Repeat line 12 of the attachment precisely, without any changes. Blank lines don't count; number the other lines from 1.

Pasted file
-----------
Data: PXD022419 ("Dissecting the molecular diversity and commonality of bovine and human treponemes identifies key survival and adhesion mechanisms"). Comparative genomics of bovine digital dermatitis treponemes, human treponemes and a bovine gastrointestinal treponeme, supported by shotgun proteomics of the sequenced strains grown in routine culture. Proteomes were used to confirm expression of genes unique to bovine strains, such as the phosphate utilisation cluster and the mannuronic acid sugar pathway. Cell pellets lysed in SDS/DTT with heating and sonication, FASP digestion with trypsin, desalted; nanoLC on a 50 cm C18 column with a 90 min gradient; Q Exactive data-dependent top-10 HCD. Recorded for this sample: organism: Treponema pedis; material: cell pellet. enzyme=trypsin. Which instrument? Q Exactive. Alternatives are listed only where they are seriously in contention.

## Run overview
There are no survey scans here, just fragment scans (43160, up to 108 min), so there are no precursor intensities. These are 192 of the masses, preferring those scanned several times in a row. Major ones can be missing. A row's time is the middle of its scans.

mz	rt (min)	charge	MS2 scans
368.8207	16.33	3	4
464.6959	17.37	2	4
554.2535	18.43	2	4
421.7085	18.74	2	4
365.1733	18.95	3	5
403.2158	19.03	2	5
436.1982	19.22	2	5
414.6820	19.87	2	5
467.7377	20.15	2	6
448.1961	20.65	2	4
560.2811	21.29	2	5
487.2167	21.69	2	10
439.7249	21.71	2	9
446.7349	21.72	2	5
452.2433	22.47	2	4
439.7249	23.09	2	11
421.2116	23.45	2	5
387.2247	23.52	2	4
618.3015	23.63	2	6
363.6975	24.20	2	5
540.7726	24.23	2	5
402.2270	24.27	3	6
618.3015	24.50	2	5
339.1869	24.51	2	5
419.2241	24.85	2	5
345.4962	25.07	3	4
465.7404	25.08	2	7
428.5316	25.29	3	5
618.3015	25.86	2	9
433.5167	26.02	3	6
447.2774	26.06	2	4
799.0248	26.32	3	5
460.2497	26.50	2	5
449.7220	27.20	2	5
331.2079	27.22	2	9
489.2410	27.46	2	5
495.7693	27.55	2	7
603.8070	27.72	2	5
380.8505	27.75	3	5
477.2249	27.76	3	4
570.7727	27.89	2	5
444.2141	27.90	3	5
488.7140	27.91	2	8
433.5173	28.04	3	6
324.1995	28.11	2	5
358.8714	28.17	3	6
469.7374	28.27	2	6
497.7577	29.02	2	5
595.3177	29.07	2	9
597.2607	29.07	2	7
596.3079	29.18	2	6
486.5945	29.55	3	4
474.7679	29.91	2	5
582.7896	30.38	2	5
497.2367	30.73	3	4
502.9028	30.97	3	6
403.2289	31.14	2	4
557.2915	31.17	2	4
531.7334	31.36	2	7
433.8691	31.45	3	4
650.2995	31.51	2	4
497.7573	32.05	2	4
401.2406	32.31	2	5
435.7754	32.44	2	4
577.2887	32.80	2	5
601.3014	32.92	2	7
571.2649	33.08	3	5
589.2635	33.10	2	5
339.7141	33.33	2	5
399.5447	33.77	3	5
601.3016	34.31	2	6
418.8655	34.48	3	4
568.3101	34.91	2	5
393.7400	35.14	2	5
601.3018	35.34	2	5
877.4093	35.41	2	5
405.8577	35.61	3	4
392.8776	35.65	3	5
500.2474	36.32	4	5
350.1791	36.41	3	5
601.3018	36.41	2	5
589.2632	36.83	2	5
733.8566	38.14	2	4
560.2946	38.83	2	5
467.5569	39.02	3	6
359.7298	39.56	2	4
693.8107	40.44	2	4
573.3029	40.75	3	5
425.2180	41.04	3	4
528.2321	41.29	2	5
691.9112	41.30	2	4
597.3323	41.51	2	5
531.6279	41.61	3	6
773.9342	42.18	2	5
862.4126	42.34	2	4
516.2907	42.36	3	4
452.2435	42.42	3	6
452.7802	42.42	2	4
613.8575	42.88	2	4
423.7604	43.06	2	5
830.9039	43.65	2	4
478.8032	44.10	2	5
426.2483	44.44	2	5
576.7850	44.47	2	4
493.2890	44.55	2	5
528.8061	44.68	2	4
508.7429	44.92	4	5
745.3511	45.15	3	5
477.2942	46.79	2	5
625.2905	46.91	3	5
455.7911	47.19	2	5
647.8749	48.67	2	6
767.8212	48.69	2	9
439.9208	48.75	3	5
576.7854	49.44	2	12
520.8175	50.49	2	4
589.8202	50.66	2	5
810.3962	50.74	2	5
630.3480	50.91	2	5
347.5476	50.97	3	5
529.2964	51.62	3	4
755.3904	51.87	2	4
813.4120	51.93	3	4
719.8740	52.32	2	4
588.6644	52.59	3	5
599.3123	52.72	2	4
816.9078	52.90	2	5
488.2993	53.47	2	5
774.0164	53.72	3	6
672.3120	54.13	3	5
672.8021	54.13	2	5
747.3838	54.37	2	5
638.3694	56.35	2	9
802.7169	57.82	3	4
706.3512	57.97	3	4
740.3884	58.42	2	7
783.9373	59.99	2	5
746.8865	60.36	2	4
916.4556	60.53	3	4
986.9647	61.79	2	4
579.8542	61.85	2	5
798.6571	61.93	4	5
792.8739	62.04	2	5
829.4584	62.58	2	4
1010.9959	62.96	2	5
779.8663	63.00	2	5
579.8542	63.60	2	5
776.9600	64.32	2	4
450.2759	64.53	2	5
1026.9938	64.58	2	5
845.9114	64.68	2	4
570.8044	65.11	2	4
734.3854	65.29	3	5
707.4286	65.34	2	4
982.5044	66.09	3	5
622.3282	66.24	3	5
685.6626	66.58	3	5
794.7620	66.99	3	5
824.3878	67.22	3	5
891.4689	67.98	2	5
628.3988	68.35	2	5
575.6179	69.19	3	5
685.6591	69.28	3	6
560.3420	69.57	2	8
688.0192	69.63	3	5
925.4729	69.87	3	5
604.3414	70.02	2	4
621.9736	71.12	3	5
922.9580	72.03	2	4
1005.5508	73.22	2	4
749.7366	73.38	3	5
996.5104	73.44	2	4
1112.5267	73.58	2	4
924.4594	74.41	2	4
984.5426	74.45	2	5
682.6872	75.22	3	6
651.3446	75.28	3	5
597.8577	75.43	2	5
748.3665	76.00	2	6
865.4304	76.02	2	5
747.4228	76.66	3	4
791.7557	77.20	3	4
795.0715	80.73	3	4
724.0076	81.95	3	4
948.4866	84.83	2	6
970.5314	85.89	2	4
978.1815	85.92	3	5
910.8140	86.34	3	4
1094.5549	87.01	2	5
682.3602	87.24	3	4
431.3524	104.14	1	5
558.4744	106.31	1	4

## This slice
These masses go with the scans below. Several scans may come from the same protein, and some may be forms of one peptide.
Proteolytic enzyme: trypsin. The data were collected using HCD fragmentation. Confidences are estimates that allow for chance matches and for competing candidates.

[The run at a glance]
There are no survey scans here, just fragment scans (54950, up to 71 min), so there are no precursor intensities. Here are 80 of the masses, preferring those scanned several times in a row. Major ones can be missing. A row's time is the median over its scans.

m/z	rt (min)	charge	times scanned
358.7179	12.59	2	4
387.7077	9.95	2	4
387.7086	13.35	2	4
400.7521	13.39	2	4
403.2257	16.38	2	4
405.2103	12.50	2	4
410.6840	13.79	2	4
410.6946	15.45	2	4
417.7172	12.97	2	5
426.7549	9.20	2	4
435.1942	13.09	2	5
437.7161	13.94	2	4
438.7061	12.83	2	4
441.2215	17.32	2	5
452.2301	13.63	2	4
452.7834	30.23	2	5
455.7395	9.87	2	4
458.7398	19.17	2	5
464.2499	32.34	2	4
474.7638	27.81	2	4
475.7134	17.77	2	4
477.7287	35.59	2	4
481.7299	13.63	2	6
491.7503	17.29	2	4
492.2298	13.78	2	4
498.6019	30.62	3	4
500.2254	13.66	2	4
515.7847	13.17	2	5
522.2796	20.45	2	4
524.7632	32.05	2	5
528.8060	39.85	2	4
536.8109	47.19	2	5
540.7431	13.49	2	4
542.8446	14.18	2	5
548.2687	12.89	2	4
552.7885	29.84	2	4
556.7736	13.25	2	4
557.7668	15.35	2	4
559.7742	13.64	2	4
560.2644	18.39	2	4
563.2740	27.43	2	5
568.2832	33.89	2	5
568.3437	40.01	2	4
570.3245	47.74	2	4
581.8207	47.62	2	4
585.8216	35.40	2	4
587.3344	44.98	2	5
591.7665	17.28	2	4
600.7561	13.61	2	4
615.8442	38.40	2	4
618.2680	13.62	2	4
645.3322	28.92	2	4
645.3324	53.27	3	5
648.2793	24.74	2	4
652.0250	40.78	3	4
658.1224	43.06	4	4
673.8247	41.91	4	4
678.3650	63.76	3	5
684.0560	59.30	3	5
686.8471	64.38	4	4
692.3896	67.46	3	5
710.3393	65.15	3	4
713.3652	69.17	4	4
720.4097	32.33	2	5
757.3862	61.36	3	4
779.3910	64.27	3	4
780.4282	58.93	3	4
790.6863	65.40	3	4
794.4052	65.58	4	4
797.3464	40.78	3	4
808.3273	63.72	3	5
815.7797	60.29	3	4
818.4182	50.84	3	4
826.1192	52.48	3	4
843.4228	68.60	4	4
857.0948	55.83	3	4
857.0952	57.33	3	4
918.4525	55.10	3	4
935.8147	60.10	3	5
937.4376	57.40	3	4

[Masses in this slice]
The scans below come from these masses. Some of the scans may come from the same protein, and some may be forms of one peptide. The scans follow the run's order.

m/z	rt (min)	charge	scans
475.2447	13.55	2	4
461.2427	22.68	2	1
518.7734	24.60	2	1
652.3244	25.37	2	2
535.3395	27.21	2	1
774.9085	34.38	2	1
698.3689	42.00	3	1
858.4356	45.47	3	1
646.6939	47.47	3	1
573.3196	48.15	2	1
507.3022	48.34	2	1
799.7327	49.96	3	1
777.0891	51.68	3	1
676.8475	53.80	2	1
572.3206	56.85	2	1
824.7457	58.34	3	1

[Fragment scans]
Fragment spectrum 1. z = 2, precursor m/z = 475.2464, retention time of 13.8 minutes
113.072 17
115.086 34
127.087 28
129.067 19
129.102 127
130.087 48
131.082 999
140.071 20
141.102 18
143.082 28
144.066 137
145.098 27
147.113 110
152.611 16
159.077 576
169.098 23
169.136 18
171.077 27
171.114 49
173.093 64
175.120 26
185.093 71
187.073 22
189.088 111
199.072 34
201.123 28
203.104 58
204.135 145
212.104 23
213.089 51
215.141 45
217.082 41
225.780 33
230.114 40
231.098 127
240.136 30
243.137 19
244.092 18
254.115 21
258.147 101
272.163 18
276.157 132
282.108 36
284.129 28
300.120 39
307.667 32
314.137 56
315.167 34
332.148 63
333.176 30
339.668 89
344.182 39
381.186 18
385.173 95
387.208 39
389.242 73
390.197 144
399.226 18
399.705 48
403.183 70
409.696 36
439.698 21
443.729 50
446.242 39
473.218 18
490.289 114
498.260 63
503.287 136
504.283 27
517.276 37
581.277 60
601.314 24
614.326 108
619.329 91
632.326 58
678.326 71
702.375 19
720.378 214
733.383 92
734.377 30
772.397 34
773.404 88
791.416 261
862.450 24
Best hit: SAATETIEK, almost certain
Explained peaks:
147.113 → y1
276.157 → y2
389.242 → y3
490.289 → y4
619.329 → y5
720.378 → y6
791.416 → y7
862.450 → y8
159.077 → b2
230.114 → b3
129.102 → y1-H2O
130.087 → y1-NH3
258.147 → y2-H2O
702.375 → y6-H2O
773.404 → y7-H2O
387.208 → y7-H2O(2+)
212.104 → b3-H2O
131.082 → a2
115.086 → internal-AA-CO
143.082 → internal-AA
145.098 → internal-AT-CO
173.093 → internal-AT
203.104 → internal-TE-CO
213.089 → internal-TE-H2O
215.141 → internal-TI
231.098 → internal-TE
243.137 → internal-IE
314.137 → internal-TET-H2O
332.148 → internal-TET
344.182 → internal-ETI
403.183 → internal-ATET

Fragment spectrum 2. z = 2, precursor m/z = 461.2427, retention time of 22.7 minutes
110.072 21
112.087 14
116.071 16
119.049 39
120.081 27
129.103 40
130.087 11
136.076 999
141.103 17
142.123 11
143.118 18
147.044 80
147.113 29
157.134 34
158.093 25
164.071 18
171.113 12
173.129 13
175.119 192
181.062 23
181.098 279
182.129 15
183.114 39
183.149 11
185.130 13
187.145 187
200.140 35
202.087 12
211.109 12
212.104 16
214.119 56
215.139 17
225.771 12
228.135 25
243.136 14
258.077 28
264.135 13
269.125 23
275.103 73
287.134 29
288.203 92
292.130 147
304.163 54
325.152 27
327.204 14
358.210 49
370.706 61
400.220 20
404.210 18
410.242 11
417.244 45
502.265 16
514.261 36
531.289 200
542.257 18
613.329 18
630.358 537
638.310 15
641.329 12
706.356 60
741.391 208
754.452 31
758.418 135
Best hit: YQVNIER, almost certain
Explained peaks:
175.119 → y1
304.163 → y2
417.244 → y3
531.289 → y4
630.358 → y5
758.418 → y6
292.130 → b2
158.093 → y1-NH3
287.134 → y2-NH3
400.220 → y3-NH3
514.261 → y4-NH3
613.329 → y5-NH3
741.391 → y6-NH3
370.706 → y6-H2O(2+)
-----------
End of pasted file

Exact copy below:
414.6820	19.87	2	5